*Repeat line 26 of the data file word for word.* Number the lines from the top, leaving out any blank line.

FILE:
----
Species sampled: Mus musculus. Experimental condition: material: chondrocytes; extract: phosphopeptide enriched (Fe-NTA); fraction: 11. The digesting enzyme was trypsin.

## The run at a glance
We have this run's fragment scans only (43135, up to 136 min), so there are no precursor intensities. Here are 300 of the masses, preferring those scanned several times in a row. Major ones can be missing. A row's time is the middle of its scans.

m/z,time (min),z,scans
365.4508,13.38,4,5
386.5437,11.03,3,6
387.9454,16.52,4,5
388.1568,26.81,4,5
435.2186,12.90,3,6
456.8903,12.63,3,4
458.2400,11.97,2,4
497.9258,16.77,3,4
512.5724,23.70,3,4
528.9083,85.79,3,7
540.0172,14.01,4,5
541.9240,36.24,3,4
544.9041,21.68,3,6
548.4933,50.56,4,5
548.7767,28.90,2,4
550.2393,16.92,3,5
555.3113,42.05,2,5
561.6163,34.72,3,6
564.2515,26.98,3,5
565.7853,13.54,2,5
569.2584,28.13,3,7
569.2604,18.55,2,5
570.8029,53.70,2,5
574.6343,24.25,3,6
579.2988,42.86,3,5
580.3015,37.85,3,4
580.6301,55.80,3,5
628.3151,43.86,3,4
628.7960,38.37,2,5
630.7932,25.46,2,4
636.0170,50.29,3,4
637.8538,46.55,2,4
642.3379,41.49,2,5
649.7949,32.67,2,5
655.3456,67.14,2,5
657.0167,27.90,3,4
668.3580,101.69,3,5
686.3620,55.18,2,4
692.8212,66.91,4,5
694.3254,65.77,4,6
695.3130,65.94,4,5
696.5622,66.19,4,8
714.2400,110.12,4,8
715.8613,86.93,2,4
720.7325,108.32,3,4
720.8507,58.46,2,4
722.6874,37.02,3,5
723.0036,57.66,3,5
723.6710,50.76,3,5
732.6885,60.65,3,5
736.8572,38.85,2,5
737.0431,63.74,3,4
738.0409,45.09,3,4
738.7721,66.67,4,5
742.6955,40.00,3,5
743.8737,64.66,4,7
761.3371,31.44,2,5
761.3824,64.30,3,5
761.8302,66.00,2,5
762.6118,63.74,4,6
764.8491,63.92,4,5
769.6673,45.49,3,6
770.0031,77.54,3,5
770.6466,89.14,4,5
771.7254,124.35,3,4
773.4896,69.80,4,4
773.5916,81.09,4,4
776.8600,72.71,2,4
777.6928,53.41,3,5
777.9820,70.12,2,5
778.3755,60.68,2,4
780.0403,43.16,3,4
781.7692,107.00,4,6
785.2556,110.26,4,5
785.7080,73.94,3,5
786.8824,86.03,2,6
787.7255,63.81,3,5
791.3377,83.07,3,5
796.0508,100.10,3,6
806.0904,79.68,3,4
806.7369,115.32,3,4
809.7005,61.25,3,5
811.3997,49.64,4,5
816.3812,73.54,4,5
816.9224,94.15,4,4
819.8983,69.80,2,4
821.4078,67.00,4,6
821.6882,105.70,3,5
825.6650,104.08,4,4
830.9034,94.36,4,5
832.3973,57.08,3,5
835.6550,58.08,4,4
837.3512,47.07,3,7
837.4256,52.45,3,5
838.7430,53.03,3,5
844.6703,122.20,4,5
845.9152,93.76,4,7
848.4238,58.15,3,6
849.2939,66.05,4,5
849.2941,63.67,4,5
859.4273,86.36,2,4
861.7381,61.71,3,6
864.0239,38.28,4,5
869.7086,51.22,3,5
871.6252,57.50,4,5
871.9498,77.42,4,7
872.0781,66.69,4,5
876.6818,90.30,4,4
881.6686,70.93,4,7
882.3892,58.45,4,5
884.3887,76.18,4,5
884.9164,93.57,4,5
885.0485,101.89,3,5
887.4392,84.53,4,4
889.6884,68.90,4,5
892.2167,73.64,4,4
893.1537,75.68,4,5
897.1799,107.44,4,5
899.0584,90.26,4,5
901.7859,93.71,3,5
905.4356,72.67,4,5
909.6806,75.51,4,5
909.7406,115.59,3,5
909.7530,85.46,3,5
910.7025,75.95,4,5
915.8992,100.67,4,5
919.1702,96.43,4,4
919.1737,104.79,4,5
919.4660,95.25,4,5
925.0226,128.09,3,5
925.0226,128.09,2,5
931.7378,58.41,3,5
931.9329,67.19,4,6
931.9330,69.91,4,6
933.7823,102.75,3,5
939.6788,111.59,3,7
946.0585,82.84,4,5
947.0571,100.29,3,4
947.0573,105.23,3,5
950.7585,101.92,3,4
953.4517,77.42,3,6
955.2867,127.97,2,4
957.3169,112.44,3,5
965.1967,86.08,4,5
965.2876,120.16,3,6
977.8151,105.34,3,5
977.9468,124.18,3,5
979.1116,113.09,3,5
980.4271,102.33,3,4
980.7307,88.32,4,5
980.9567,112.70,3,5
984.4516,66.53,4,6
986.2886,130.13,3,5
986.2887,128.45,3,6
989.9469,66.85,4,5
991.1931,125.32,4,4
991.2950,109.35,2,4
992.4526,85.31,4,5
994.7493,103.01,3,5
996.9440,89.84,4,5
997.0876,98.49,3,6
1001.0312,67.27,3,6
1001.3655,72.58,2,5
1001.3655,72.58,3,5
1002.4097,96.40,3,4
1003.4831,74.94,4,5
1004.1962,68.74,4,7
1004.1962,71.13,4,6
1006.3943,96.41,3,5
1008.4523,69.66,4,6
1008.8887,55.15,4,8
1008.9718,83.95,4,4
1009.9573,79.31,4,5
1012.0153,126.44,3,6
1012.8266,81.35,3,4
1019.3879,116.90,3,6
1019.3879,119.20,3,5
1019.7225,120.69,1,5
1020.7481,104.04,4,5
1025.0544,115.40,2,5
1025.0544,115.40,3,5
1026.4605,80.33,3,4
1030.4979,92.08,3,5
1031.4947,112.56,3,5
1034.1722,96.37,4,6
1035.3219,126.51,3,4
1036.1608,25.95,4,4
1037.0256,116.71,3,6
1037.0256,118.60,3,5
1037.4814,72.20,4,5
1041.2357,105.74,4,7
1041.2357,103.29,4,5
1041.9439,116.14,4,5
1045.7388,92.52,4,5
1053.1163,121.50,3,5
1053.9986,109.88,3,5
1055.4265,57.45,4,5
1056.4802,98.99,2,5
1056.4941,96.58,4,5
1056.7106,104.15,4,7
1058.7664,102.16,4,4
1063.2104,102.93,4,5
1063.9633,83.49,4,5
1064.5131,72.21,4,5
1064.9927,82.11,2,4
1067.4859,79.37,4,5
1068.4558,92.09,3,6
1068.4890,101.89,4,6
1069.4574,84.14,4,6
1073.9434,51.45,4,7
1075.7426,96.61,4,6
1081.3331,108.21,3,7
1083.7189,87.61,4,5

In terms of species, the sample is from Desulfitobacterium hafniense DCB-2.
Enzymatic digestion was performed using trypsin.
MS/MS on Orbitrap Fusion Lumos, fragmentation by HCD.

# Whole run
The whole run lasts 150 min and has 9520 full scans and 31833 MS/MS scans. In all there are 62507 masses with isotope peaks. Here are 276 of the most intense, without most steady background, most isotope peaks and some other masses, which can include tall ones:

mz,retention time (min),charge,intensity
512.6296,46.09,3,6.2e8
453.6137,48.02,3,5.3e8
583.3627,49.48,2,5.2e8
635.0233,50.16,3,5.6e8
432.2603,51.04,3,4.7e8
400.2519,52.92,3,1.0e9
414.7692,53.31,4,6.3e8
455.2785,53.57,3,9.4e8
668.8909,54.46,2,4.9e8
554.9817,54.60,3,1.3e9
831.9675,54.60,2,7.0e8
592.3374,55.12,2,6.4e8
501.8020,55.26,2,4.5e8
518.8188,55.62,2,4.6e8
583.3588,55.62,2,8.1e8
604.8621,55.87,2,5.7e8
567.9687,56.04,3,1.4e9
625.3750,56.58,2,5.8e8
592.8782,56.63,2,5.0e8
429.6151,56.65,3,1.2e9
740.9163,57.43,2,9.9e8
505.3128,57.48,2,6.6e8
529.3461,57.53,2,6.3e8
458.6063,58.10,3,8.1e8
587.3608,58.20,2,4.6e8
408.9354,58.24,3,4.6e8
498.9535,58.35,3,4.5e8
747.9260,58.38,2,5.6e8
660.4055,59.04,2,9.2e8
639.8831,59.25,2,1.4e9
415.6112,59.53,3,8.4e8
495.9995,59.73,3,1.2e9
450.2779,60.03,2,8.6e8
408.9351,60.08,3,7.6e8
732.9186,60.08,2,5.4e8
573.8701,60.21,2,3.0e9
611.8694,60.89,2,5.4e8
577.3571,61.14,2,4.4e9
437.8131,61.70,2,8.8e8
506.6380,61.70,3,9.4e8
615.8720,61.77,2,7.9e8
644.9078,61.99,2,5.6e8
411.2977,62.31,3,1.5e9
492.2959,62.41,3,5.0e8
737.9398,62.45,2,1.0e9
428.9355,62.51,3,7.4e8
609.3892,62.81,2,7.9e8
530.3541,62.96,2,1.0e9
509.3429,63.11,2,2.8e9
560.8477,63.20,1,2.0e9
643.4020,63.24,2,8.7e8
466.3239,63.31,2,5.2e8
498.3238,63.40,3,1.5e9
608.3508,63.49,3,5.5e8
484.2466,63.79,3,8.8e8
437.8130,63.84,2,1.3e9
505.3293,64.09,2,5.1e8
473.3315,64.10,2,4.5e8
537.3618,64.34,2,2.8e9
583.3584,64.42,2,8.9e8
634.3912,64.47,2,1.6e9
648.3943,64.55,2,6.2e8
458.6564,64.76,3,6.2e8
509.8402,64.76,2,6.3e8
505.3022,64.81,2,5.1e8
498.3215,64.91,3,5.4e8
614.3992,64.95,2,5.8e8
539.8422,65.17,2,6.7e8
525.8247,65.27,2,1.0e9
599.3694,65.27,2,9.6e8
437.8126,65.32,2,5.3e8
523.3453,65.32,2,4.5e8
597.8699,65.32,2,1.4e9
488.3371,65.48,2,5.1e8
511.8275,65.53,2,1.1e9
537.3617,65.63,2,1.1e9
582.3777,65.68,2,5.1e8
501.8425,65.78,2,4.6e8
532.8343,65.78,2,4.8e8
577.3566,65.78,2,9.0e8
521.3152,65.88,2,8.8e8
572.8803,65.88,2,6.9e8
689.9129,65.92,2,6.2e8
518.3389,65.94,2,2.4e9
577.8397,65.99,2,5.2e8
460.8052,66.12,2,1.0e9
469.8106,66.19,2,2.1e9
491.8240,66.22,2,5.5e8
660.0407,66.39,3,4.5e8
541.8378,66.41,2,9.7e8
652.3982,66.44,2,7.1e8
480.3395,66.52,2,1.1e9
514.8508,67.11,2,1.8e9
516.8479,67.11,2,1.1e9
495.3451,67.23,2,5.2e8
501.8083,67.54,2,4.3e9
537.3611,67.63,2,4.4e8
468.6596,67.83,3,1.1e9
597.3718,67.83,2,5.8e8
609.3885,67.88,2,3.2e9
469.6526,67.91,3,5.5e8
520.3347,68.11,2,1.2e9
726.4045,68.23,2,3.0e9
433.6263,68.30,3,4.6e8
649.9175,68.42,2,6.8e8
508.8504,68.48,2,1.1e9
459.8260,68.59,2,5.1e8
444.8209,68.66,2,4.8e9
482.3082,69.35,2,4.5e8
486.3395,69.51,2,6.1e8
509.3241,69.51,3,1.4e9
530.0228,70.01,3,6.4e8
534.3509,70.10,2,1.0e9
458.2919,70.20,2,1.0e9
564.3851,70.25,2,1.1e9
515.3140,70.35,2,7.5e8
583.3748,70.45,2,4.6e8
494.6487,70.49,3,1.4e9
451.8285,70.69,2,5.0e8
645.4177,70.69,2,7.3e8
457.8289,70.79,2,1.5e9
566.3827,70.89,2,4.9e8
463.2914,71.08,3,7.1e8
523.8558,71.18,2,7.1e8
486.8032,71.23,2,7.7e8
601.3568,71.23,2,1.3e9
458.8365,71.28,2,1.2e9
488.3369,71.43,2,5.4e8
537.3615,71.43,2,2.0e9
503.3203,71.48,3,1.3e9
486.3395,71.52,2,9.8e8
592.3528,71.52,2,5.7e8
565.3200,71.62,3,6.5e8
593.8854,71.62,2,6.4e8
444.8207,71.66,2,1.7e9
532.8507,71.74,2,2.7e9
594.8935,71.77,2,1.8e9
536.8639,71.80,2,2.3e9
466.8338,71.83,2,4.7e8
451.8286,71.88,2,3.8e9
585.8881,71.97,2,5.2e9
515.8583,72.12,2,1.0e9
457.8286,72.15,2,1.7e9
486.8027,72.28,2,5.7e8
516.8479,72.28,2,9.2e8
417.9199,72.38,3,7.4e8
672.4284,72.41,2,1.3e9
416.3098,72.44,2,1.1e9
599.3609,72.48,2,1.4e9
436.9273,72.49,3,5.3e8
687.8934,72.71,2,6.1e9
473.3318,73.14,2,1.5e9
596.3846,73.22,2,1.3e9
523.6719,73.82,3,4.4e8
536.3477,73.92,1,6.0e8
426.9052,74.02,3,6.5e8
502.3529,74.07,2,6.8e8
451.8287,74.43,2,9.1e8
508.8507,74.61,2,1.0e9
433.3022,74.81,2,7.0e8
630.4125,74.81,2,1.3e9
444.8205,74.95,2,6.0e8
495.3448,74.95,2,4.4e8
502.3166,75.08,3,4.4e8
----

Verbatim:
569.2604,18.55,2,5